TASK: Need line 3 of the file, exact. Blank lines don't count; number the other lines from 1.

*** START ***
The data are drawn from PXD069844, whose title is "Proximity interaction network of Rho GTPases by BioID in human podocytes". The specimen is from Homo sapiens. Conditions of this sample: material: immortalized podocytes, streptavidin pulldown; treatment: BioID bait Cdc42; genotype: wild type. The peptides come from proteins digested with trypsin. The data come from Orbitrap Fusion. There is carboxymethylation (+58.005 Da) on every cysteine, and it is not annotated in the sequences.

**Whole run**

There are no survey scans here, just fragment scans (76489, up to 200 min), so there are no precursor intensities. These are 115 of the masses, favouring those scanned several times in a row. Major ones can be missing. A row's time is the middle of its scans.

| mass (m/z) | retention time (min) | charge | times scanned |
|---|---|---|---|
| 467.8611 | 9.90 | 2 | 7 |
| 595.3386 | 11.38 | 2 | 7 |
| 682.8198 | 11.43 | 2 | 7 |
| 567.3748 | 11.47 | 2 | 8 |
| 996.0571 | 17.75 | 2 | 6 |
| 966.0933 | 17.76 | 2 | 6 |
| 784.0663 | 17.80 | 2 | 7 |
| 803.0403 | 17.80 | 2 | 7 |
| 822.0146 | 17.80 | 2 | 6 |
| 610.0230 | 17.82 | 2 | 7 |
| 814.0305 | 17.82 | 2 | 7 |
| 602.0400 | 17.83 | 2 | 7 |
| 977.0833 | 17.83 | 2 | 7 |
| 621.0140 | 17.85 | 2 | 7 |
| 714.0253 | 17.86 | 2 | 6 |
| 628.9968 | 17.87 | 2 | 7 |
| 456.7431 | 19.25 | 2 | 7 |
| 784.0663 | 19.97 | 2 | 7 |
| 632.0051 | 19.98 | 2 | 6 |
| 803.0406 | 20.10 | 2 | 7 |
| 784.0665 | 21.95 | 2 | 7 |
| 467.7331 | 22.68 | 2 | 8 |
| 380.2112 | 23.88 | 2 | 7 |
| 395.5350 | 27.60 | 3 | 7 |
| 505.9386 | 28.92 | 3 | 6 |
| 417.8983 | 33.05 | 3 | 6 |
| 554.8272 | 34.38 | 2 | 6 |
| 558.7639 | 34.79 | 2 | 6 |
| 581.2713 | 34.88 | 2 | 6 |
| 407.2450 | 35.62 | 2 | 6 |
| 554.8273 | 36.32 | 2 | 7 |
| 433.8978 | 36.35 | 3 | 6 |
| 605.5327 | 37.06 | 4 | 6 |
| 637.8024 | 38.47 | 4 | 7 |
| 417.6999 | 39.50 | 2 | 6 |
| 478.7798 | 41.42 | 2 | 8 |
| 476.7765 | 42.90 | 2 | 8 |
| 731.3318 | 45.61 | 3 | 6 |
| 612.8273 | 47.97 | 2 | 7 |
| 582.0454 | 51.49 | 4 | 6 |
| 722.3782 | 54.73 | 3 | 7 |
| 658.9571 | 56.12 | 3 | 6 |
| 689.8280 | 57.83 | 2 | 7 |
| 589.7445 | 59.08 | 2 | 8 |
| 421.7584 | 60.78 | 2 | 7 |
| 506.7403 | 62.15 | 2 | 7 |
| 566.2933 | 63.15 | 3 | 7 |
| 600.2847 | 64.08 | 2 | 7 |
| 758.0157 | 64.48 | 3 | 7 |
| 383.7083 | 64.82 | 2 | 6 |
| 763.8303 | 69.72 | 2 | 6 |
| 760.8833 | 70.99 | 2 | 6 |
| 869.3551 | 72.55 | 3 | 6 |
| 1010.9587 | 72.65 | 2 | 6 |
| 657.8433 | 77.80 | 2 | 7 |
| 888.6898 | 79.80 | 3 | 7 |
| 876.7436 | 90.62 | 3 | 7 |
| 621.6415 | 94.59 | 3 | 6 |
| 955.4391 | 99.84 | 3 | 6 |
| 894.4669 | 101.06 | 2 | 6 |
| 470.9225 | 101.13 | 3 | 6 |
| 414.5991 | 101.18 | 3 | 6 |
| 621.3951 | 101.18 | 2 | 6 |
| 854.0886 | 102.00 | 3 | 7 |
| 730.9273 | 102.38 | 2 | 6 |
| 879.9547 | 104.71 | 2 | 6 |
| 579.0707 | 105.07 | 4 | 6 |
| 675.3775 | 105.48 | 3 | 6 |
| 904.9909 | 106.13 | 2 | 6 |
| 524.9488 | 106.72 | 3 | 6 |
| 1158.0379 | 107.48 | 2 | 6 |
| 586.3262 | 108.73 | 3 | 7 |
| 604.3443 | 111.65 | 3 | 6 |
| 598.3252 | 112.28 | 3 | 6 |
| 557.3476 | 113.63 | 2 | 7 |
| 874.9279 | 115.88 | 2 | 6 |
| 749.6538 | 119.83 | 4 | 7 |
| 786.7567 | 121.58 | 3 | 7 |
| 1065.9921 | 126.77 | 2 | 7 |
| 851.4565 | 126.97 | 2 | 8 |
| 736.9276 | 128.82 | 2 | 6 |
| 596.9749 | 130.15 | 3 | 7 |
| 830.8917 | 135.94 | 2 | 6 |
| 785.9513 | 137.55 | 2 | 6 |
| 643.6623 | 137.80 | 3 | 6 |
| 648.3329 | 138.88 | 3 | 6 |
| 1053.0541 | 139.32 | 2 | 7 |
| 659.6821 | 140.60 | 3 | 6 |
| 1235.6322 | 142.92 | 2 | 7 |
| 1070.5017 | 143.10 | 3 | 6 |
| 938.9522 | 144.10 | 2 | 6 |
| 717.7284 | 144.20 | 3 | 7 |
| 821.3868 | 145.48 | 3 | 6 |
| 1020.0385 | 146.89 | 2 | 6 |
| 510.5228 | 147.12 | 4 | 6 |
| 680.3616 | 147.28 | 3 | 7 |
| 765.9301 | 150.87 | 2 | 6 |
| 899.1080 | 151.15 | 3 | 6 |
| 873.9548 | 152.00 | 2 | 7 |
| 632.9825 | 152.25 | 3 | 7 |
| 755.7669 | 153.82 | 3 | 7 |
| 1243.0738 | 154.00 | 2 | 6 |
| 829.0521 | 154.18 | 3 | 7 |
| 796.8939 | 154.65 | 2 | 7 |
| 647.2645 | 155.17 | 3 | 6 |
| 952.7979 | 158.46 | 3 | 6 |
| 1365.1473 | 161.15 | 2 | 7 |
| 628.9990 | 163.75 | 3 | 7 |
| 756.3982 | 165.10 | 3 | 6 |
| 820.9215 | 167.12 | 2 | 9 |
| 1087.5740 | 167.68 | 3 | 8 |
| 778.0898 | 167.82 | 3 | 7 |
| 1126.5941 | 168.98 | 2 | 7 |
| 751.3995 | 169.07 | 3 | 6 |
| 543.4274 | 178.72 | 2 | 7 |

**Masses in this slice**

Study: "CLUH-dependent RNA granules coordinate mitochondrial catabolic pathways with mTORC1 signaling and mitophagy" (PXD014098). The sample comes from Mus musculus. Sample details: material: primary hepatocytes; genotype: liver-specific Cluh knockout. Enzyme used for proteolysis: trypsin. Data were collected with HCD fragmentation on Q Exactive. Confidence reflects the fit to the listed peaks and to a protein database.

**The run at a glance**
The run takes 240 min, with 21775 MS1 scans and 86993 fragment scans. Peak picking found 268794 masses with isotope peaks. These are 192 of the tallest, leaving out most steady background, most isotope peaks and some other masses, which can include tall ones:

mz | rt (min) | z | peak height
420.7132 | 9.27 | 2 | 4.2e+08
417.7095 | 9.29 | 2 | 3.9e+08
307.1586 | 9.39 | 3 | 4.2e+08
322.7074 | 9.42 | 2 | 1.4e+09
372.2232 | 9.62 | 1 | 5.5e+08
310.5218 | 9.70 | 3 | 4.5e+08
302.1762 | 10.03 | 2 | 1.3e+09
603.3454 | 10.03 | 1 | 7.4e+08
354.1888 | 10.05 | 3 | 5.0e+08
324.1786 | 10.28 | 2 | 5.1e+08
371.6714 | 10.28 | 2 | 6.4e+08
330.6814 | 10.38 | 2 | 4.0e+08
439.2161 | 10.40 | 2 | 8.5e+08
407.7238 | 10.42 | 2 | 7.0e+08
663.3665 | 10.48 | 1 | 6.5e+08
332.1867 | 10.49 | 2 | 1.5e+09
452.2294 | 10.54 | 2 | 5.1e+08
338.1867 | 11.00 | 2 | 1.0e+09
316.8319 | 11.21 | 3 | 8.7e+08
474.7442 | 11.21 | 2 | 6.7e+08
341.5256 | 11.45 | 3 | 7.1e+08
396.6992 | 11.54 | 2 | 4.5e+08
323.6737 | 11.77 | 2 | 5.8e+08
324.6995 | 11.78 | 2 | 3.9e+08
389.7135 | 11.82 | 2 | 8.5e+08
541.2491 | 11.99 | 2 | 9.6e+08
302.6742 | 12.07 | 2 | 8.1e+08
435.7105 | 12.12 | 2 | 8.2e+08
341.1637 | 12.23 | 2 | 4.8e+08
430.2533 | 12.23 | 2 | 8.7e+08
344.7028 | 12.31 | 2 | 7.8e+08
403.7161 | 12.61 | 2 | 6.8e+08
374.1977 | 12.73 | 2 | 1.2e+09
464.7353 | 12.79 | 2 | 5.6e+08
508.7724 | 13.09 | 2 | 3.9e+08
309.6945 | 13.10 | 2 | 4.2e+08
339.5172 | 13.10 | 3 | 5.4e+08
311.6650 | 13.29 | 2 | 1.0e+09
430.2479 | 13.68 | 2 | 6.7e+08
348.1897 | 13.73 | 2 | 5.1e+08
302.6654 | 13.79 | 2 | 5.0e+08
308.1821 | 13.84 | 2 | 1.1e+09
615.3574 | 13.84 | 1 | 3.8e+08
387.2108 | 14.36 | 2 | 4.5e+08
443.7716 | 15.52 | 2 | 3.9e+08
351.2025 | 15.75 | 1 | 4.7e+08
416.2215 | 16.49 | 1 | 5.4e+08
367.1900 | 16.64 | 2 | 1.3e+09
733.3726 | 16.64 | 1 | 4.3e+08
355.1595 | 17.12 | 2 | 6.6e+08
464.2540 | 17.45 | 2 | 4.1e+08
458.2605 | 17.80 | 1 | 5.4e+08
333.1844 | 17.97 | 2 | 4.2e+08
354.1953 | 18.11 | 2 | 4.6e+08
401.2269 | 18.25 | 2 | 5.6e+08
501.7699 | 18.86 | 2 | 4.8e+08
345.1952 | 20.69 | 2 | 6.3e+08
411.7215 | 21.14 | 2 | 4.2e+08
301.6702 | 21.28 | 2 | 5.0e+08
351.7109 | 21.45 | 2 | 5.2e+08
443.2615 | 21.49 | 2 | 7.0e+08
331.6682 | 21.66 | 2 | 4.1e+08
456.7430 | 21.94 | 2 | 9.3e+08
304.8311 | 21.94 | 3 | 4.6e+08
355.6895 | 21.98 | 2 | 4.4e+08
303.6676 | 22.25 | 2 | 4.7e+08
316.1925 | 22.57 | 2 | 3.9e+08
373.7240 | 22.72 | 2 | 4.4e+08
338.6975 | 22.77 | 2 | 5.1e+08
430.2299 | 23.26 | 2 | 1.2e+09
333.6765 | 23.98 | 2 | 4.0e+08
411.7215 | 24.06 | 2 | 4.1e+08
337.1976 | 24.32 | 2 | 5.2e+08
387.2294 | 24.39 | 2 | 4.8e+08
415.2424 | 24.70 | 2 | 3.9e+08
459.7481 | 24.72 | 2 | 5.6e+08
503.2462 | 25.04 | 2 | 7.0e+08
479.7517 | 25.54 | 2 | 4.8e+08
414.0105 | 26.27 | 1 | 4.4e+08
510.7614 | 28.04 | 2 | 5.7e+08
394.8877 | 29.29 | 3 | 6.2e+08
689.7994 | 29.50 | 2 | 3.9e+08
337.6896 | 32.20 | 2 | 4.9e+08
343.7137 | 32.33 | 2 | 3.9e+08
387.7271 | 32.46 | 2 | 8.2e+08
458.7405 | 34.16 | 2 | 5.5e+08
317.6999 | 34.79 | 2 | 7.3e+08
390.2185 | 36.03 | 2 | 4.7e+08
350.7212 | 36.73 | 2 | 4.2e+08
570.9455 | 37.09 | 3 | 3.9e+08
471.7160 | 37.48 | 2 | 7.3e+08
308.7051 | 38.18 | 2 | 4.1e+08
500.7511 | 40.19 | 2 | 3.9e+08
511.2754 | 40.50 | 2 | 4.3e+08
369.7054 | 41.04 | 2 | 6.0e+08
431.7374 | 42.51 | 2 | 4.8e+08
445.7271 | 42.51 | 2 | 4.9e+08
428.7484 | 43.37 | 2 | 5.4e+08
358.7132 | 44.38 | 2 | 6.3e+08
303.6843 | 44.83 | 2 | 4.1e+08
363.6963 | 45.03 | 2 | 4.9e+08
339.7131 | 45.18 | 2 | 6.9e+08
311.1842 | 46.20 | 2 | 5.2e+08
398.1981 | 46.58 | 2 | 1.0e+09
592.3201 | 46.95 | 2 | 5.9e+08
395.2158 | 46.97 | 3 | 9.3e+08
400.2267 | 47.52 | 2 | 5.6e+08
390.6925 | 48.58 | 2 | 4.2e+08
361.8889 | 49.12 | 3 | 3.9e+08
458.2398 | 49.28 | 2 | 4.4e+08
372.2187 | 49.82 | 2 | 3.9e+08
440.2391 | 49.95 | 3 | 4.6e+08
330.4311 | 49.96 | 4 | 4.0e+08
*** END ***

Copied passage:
There are no survey scans here, just fragment scans (76489, up to 200 min), so there are no precursor intensities. These are 115 of the masses, favouring those scanned several times in a row. Major ones can be missing. A row's time is the middle of its scans.